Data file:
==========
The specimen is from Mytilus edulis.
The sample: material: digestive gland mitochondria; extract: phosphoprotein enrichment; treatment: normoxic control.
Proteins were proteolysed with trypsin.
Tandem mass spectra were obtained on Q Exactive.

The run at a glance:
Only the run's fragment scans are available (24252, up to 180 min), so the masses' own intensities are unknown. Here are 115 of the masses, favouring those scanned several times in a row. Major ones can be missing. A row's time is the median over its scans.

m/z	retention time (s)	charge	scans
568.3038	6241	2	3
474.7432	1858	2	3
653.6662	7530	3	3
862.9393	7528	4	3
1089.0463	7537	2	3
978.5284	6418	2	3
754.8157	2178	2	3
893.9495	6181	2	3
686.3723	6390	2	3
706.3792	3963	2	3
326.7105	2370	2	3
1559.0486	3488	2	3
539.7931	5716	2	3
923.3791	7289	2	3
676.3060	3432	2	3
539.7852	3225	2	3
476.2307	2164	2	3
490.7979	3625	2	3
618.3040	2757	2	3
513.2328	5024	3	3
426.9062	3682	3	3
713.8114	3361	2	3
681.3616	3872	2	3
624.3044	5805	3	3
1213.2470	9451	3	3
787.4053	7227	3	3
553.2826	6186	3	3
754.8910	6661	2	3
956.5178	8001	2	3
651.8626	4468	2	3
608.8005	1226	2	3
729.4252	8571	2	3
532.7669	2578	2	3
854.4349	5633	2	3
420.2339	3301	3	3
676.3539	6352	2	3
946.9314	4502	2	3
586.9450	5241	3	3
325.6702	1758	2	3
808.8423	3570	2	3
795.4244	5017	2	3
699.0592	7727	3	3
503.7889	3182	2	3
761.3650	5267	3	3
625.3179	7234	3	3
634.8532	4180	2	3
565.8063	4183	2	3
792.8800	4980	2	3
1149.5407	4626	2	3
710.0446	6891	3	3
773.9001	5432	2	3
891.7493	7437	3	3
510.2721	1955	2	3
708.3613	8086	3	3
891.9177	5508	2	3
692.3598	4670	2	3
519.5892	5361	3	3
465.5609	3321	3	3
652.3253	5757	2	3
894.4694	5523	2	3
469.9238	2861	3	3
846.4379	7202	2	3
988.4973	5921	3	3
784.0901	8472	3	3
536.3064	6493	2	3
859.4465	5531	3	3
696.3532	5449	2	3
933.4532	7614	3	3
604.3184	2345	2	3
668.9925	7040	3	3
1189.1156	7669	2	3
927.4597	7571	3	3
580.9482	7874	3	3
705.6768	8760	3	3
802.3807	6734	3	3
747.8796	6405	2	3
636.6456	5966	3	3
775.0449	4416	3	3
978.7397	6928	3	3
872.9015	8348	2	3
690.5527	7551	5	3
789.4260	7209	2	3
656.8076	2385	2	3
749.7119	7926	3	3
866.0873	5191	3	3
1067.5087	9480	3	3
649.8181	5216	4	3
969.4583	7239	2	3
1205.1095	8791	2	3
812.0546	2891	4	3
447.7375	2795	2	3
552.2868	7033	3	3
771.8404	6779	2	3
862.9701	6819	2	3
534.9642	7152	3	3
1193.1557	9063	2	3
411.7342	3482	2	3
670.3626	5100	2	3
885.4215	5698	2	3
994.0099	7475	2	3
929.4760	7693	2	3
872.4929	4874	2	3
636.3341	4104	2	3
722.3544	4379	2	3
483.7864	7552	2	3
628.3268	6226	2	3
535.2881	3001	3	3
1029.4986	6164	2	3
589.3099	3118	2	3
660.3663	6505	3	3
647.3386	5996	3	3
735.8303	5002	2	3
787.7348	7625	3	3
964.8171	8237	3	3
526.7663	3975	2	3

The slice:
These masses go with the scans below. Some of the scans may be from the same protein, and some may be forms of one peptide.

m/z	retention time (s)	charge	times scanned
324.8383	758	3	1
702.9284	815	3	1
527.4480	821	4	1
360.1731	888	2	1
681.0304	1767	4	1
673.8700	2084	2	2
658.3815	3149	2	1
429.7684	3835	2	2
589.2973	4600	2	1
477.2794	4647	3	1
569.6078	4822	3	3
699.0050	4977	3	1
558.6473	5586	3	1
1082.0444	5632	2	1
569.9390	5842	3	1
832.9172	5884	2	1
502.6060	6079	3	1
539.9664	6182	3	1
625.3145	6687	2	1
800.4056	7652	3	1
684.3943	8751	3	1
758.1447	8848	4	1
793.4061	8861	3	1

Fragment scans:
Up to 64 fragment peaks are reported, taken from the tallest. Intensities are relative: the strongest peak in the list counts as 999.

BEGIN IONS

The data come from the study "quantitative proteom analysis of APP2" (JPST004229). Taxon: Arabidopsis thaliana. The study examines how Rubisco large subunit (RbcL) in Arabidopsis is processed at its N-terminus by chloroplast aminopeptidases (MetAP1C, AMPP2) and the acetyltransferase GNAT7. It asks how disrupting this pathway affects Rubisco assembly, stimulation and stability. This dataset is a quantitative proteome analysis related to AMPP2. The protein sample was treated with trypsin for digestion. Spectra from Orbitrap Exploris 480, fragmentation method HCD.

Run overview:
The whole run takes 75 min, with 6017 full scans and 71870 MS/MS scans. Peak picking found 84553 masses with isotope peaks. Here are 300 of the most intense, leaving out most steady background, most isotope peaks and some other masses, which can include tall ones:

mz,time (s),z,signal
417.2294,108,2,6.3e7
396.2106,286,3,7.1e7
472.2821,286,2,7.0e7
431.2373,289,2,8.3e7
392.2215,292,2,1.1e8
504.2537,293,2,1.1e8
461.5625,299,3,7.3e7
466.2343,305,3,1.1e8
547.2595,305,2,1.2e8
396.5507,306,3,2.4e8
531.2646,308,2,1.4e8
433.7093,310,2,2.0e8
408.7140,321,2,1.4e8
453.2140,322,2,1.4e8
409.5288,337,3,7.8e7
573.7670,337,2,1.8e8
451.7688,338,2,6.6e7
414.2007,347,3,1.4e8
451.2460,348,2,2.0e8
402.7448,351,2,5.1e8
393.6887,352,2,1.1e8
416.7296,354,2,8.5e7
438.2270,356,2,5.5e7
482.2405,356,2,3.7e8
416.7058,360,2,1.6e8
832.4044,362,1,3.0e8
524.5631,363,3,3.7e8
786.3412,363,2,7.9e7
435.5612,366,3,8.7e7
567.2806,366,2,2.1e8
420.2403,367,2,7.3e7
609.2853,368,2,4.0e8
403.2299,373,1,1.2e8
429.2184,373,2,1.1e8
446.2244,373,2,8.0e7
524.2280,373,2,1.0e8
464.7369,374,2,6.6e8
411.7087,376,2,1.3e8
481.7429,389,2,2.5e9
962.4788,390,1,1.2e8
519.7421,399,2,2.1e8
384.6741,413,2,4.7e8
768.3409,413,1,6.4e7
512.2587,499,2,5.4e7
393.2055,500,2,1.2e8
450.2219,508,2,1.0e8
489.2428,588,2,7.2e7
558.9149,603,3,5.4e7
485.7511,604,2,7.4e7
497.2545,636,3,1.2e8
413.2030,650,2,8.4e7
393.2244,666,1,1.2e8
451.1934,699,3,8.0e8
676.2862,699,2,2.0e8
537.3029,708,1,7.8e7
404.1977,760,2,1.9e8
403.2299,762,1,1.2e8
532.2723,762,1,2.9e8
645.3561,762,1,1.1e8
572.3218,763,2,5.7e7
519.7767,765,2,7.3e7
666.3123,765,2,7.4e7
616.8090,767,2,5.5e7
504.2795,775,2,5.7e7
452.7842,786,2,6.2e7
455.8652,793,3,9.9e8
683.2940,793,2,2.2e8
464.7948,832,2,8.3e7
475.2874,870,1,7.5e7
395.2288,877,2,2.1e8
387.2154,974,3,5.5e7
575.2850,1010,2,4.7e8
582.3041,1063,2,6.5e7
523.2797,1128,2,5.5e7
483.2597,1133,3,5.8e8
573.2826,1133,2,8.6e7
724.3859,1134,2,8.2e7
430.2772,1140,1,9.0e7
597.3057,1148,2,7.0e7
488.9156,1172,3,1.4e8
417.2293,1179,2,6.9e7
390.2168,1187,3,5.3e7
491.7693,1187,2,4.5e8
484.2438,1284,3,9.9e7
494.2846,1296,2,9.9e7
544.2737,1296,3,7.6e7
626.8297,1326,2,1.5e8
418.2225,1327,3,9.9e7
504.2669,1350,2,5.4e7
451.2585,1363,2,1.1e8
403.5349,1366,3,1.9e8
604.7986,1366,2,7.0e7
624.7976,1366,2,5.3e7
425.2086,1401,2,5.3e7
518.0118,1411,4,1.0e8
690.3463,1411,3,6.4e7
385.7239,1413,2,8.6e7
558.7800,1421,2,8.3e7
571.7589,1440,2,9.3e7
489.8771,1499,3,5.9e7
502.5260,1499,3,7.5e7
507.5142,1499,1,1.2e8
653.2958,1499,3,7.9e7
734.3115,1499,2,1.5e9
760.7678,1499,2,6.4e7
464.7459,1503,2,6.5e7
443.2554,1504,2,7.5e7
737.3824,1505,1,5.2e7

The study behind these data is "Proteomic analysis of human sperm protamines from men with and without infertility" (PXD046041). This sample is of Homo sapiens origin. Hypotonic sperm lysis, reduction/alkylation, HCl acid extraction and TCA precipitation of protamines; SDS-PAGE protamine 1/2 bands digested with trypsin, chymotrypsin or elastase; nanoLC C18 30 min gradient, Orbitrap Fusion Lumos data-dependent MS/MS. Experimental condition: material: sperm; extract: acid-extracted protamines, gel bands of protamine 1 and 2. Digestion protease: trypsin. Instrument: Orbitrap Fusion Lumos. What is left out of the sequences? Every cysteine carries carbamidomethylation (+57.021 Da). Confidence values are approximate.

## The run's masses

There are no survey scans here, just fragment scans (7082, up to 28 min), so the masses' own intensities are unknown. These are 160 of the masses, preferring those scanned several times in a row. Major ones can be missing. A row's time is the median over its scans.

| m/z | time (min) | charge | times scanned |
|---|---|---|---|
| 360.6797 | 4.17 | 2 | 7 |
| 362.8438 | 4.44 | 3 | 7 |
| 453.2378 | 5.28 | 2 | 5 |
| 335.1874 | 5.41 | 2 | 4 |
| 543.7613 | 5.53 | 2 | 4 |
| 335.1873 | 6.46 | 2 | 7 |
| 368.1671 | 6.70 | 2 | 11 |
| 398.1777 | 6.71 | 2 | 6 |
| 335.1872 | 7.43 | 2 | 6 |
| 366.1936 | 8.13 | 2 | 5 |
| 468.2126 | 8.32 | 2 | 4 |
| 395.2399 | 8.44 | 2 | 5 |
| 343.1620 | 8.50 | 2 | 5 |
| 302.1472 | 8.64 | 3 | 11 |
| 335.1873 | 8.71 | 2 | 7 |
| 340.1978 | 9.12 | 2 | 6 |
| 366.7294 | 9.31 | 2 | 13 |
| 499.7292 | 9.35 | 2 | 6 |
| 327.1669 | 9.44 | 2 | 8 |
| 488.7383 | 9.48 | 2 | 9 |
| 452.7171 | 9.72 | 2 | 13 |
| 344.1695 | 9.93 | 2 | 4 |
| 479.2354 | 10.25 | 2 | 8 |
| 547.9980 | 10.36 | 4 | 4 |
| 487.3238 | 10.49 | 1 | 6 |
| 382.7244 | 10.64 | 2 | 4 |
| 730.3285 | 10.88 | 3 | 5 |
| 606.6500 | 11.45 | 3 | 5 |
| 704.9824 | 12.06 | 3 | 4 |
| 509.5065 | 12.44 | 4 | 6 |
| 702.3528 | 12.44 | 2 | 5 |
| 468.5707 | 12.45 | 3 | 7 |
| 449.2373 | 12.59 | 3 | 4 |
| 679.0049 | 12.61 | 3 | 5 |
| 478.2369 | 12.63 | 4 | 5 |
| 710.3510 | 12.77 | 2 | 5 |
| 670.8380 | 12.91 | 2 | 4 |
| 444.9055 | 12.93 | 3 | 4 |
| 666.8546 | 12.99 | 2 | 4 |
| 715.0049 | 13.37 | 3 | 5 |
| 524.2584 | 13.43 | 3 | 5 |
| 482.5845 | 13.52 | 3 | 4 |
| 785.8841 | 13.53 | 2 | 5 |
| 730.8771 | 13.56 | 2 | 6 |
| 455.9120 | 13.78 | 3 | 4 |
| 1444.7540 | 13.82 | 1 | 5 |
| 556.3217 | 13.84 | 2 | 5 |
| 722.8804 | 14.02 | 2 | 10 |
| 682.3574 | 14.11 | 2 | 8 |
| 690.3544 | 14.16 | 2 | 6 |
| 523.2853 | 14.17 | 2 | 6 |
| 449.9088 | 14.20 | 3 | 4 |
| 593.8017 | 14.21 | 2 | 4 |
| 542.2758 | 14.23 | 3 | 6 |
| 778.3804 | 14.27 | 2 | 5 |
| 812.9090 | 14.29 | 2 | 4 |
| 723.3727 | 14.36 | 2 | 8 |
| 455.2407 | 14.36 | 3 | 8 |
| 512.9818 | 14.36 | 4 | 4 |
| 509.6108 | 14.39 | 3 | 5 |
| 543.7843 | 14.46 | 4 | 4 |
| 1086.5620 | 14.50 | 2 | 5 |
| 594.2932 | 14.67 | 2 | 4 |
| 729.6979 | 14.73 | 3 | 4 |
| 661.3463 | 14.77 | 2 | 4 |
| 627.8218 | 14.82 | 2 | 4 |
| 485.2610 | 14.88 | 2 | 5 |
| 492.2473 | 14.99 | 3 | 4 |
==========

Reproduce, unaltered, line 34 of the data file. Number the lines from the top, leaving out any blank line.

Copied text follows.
553.2826	6186	3	3